When traumatic events happen, our jobs as parents and caregivers become profoundly challenging. Because the event impacts both us and our children. We feel compelled to do the impossible: make sense of the senseless, and to help children feel safe, when our faith in their safety in the world – and our ability to control that – is shaken to the root.
Violent white supremacy has been a threat to our children long before the Buffalo and Laguna Hills massacres this past weekend. It is integral to the founding of the nation; its relentless and systemic iterations underpin and continue to power our global economic dominance. And, we’re in an epidemic: over the past two decades the number of hate groups in the U.S. has increased by over 100%. Hate crimes skyrocketed to 200% higher in places where Trump campaigned in 2016. The U.S. Justice Department concluded last year that violent white supremacy poses the greatest domestic threat. Anti-Asian hate crimes skyrocketed 339% from 2020 to 2021 alone.
What can we possibly do, as parents and caregivers? Under the most privileged of circumstances, parenting is a daily lesson in humility. The older our children get, the more and more we are confronted with the challenge that we cannot protect our children from the world they’re growing up in. But we can prepare them, and we can try to do all we can to change that world.
To the first imperative, preparing them: below are a few links to resources for talking with kids about traumatic events such as the racist massacres in Buffalo and Laguna Hills. Below that are some resources for talking with kids about race and racism. BIPOC parents may find something new of value to add to what’s already been a life-long engagement with this; white parents, if not already in the midst of self-education and change, can find resources to deepen that commitment and make that change more effectual. Whatever path is right for your family, remember that silence on this topic sends them a message.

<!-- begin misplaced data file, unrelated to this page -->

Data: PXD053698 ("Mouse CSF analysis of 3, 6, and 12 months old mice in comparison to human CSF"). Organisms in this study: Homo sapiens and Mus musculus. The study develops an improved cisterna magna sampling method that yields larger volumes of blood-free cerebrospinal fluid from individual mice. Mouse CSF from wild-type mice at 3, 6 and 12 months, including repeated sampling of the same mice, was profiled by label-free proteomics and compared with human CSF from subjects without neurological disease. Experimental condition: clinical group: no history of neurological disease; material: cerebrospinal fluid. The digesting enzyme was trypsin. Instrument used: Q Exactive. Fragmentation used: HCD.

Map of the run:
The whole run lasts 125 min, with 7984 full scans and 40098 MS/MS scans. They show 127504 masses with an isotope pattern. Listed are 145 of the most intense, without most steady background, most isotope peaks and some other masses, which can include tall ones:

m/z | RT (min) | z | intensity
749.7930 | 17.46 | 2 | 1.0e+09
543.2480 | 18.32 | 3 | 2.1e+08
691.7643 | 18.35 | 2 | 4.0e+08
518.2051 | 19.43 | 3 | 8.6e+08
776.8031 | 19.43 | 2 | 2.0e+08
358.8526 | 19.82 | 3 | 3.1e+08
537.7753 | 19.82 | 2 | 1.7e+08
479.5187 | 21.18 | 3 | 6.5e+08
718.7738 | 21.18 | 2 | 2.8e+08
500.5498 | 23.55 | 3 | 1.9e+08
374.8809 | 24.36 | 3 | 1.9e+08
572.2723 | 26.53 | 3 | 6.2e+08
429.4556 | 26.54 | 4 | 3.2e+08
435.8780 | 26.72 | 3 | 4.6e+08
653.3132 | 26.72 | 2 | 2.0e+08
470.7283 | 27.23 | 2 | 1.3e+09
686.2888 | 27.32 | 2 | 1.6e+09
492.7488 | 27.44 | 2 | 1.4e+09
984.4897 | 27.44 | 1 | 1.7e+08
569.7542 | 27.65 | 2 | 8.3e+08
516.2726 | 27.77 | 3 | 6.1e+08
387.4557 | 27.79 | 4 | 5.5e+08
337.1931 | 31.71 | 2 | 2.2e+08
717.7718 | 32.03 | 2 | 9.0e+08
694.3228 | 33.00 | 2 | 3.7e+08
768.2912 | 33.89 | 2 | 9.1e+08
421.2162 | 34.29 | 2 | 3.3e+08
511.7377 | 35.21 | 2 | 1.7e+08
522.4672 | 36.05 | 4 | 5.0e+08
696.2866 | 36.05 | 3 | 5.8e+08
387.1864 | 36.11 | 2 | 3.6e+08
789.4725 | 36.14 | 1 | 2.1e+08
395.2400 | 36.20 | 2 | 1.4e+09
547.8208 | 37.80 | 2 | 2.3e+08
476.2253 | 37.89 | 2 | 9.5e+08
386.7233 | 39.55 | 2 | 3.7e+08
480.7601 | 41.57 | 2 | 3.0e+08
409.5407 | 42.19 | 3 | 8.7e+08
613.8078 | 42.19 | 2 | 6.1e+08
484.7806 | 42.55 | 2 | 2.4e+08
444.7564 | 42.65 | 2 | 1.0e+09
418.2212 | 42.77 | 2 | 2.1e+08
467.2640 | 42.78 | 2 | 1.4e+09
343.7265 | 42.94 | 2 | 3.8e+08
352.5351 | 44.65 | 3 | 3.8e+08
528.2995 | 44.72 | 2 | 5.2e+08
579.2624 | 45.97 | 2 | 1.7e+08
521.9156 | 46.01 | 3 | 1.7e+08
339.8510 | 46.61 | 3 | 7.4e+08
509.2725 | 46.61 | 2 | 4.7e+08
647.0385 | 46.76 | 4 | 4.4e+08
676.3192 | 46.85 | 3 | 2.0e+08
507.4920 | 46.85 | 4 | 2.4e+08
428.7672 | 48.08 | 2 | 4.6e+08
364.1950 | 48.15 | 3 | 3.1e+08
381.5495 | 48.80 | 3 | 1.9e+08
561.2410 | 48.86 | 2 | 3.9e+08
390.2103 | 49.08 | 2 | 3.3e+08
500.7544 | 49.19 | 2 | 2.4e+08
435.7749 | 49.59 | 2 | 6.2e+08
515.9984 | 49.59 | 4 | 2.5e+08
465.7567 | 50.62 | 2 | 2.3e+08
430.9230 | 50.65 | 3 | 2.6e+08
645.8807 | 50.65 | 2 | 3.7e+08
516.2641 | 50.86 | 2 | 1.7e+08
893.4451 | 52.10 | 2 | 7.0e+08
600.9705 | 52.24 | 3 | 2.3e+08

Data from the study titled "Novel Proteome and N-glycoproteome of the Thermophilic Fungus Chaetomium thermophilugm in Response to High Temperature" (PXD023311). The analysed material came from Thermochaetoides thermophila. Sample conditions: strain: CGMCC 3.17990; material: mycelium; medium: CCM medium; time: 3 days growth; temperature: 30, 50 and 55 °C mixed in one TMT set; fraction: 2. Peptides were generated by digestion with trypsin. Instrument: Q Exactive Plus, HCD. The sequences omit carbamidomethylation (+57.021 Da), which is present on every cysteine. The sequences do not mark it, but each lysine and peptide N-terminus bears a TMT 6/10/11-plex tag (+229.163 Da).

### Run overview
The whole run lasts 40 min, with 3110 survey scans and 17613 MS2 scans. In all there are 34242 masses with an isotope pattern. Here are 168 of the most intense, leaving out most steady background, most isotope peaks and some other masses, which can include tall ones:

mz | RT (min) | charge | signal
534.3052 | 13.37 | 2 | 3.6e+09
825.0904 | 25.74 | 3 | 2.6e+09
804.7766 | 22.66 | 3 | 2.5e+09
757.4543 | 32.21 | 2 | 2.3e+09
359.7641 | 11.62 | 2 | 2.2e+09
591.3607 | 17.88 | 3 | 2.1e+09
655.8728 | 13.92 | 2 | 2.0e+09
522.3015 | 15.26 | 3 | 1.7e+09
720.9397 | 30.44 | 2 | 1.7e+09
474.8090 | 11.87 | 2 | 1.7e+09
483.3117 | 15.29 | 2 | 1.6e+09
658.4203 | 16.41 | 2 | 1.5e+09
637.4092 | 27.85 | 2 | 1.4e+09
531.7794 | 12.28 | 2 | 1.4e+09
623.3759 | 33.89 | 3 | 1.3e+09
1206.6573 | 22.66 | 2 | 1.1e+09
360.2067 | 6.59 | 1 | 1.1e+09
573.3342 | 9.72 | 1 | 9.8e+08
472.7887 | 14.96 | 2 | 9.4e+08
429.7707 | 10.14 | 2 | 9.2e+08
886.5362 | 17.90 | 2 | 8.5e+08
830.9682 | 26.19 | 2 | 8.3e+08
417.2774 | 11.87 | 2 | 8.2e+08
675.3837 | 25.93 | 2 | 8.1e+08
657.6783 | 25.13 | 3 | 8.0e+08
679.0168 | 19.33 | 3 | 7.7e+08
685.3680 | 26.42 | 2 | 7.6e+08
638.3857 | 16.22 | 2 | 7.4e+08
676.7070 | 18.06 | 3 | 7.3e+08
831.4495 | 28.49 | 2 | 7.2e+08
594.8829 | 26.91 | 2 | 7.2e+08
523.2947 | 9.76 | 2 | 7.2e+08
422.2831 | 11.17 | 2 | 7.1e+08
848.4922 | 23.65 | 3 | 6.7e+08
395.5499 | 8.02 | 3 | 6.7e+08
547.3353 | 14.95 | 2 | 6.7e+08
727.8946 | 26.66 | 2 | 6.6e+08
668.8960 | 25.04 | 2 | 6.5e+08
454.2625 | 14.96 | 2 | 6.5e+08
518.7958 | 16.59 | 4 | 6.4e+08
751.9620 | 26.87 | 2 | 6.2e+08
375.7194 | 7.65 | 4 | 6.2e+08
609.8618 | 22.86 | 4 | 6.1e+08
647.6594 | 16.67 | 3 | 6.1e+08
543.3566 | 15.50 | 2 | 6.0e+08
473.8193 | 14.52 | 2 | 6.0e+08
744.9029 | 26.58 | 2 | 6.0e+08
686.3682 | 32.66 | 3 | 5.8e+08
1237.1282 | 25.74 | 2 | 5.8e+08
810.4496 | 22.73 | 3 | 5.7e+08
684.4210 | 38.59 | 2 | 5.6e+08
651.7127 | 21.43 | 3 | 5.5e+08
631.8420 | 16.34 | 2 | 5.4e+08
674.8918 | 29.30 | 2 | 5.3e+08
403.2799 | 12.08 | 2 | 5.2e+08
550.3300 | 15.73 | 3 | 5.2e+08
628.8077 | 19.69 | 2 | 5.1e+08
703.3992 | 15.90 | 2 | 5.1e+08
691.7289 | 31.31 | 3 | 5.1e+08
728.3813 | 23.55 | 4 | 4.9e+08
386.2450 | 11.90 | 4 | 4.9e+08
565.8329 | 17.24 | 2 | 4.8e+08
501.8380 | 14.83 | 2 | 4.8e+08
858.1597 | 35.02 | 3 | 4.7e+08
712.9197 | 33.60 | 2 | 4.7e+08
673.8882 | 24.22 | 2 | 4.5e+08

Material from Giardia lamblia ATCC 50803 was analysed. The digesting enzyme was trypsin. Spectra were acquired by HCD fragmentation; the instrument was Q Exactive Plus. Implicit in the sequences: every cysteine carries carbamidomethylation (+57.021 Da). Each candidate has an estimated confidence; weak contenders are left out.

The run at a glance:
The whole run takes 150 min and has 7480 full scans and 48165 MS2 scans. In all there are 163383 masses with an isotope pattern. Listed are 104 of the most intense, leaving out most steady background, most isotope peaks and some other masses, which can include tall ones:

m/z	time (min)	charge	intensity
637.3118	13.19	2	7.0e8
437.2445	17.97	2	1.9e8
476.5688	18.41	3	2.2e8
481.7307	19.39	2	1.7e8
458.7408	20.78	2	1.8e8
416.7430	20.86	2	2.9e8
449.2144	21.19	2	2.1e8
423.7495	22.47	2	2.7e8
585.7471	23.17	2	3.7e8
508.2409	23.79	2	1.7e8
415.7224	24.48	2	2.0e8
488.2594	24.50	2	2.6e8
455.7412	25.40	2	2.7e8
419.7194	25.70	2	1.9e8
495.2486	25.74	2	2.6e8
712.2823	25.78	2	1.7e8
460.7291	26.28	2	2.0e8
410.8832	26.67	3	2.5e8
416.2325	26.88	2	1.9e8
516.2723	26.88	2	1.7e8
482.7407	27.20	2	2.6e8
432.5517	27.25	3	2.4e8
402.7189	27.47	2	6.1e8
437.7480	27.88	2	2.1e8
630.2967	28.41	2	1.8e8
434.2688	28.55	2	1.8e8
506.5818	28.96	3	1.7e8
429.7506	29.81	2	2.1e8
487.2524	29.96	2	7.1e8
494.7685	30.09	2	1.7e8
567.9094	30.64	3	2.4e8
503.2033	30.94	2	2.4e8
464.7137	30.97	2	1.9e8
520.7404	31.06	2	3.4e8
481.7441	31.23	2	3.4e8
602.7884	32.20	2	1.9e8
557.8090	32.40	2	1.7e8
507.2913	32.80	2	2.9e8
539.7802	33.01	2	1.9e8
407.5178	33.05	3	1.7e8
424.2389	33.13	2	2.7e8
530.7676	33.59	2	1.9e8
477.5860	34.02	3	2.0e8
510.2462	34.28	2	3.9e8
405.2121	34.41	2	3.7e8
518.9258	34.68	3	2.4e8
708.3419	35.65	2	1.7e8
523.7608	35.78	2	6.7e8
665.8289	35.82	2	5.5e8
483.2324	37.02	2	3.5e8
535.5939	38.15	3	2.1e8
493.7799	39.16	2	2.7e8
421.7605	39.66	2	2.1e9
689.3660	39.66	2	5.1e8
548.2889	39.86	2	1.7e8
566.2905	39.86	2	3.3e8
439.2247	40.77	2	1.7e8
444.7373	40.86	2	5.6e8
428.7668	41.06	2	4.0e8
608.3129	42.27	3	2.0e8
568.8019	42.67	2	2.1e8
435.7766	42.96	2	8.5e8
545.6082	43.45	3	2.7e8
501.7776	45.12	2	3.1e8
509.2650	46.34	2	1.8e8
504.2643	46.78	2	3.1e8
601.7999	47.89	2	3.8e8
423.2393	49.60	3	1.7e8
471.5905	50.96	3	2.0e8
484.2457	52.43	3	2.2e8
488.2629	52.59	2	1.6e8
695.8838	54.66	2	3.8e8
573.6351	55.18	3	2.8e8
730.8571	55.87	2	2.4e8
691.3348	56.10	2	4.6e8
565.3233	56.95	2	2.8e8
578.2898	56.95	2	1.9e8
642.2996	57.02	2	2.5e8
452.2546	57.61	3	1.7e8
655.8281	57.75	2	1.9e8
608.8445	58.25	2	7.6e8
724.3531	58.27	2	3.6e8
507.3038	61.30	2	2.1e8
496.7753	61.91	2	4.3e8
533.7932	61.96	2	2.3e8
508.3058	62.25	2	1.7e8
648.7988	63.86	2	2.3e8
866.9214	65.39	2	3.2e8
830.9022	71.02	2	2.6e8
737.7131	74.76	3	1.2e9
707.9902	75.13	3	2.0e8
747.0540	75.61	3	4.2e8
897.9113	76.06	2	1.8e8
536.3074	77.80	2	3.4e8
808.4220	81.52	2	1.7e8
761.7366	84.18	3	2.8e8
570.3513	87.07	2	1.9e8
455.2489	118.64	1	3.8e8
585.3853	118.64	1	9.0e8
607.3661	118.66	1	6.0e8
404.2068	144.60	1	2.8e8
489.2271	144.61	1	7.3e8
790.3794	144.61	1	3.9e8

To the second imperative, changing the world: you do that every day you keep your heart open and try, again, to make a difference in the best way you can. Let us know how we can help you in the comments below or by getting in touch at firstname.lastname@example.org.
Greater Good Science Center: Nine Tips for Talking With Kids About Trauma (Kira Newman, May 17, 2022)
Anti-Defamation League: The Horrific Mass Shooting in Buffalo: How to Talk with Young People (May 15, 2022)
YaleNews: It’s never too early to talk with children about race (Brita Belli, June 15, 2020)
PBSKids: Talking to Young Children About Race and Racismhttps://buff.ly/3eQbgcY
(for white children) Charis Books & More: Books to Teach White Children and Teens How to Undo Racism and White Supremacy
New York Times: Top law enforcement officials say the biggest domestic terror threat comes from white supremacists (Eileen Sullivan and Katie Benner, May 12, 2021)
Brookings Institute: Preventing racial hate crimes means tackling white supremacist ideology (Rashawn Ray, May 17, 2022)
Sandy Hook Promise: 16 facts about gun violence and school shootings
Sandy Hook Promise: Ten Gun Violence Facts About Black, Indigenous, and People of Color